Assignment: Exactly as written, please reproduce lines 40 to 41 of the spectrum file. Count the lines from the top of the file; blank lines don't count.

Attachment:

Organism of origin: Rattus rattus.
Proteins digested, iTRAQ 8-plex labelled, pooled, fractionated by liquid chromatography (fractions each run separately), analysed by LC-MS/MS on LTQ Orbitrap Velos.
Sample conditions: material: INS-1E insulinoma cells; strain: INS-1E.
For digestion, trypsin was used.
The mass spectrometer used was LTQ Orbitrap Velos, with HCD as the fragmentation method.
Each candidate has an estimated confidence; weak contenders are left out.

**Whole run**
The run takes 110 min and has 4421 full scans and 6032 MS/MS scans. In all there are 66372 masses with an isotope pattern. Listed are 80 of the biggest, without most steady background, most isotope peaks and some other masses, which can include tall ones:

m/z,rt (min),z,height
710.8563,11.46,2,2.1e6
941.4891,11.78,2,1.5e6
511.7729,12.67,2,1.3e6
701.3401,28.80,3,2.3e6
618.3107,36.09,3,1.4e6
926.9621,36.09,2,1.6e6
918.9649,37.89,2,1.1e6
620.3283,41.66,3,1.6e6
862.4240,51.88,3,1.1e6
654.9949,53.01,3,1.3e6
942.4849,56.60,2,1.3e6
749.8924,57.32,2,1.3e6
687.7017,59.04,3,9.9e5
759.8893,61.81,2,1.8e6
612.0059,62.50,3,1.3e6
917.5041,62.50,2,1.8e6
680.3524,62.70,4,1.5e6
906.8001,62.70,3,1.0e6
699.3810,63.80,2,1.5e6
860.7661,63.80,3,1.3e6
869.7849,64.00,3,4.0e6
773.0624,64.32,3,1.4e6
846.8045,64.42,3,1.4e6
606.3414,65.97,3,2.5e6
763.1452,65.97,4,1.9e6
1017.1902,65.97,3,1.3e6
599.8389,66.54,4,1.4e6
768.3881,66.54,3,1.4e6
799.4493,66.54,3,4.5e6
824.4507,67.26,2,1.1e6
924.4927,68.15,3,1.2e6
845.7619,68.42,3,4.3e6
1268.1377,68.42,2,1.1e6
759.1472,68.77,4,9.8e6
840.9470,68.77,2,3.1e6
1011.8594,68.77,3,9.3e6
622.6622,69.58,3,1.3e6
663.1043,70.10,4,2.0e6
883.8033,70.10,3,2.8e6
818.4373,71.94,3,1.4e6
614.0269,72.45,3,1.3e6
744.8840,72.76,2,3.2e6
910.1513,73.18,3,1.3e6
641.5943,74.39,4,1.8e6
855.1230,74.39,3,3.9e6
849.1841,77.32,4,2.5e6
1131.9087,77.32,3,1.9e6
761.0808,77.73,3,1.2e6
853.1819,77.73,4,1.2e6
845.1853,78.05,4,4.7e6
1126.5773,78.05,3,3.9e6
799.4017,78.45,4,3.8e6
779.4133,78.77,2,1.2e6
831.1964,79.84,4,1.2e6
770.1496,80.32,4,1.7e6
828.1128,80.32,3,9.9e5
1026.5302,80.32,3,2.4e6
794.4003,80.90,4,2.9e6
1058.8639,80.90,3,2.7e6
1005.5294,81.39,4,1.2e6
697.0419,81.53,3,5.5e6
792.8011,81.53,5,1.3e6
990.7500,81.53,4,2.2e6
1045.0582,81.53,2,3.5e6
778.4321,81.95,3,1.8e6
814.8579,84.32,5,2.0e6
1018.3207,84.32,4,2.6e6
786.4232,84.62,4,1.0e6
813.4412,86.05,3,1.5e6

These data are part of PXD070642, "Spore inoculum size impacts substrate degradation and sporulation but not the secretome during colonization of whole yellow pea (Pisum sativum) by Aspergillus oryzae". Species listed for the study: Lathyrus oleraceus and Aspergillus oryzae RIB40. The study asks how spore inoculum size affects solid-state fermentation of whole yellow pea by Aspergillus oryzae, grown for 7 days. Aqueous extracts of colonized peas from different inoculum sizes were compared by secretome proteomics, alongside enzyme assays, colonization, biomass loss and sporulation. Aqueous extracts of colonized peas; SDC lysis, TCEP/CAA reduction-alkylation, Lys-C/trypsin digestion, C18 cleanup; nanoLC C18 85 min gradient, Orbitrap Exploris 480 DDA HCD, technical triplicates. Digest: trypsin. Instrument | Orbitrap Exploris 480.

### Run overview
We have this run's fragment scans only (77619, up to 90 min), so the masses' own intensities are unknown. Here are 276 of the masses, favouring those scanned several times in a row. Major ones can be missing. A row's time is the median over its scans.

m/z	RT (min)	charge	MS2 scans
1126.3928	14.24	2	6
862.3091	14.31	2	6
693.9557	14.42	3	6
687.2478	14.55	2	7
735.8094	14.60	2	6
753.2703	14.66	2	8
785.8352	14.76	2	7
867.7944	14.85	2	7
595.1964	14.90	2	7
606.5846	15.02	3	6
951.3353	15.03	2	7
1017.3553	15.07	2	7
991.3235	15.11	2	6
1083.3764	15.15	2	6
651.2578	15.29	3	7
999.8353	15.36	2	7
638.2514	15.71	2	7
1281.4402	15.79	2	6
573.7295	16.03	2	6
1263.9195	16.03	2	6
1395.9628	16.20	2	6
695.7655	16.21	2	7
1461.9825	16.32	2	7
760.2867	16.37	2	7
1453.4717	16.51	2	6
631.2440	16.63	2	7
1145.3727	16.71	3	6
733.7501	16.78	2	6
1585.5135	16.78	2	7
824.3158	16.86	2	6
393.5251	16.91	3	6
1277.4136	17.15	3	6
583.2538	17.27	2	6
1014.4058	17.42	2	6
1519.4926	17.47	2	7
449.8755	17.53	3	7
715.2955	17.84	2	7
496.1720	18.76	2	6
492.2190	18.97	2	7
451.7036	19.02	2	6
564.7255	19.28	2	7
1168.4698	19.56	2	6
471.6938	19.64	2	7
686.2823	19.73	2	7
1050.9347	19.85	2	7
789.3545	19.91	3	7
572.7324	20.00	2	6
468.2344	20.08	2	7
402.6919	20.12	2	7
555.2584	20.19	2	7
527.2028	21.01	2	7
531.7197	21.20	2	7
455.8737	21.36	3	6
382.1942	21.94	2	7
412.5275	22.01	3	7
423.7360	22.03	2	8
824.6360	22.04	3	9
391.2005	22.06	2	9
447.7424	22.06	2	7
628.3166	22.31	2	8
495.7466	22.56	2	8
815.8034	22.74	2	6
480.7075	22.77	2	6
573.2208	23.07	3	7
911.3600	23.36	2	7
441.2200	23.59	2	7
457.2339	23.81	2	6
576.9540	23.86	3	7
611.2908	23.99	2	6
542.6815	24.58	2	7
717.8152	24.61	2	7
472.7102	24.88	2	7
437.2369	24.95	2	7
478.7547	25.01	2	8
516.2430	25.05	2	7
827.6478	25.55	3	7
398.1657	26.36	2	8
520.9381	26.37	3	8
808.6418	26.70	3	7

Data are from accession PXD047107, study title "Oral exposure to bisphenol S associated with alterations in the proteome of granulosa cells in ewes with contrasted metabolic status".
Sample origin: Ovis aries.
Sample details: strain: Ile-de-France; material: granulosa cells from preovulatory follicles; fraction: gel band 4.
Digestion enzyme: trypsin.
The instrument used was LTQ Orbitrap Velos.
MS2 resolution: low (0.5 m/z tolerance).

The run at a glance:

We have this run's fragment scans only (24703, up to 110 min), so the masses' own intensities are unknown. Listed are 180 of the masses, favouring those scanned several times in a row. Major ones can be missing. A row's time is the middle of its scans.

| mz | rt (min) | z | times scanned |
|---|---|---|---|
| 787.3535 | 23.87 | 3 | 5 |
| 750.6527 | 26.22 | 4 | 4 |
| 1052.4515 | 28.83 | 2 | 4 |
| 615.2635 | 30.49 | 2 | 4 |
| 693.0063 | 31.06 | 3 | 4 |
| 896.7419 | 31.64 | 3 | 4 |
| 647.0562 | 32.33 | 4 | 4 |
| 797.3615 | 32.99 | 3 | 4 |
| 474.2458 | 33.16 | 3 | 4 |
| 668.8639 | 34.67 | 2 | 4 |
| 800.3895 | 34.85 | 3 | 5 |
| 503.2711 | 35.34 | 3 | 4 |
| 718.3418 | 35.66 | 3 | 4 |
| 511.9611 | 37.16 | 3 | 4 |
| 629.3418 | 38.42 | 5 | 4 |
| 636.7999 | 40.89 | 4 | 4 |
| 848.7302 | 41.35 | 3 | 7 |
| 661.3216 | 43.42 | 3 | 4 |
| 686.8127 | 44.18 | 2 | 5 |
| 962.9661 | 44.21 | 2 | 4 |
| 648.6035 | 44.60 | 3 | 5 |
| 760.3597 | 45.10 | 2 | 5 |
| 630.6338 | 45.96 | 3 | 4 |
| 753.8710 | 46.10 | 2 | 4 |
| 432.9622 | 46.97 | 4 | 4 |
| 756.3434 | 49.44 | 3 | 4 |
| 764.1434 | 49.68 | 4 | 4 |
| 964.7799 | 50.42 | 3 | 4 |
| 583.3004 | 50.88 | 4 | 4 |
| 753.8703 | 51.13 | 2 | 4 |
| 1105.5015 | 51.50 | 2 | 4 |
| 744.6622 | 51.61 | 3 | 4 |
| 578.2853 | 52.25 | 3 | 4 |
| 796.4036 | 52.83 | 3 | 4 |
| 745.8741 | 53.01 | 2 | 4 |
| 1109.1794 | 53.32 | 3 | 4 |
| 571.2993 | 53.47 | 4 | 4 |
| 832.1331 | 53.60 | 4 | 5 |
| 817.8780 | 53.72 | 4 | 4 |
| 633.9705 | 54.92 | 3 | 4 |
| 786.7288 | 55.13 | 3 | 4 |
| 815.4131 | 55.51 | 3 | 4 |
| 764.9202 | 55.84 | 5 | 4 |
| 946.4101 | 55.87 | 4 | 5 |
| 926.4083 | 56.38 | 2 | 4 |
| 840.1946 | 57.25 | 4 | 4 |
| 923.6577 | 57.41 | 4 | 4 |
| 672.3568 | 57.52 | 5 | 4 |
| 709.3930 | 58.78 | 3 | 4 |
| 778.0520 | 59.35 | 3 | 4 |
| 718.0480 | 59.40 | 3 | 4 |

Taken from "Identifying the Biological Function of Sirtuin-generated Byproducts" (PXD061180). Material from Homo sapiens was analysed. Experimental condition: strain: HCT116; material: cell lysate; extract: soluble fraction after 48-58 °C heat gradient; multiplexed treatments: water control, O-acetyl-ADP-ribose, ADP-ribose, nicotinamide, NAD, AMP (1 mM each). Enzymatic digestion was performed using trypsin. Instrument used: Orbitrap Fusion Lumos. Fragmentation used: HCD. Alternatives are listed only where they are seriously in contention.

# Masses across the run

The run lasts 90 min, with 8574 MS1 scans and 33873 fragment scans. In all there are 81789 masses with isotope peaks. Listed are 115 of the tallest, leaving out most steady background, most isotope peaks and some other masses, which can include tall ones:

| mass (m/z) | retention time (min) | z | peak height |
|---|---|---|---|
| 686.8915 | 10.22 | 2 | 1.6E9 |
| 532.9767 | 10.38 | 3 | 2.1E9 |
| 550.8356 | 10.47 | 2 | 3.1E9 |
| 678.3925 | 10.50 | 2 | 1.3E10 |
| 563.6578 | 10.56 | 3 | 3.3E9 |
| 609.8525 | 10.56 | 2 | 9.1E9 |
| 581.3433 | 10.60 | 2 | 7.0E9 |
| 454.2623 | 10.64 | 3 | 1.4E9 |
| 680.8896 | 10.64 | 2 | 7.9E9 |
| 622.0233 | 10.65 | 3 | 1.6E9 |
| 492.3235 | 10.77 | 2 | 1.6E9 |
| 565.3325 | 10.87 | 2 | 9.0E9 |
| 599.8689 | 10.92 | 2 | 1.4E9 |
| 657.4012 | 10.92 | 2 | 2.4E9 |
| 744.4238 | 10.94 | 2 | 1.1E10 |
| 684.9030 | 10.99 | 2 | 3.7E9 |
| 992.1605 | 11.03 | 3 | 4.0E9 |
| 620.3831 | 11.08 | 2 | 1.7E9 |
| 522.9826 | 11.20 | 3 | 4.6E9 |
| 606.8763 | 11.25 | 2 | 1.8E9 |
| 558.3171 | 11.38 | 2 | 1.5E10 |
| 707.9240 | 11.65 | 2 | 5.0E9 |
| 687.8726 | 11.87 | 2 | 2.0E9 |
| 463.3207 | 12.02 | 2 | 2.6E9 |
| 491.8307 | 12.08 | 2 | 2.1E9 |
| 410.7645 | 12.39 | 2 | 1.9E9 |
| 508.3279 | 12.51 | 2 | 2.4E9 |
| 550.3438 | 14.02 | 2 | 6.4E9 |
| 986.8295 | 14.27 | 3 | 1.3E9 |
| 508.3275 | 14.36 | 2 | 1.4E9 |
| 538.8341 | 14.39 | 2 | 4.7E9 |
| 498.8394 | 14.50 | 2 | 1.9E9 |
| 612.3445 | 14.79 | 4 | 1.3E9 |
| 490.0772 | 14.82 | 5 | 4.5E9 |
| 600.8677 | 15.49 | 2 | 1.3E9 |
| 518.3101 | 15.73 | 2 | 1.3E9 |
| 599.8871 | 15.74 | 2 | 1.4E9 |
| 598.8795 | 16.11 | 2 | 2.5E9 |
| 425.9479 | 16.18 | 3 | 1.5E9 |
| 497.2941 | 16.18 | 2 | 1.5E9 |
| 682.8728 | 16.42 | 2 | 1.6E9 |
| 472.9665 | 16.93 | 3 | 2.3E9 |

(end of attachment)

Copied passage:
924.4927,68.15,3,1.2e6
845.7619,68.42,3,4.3e6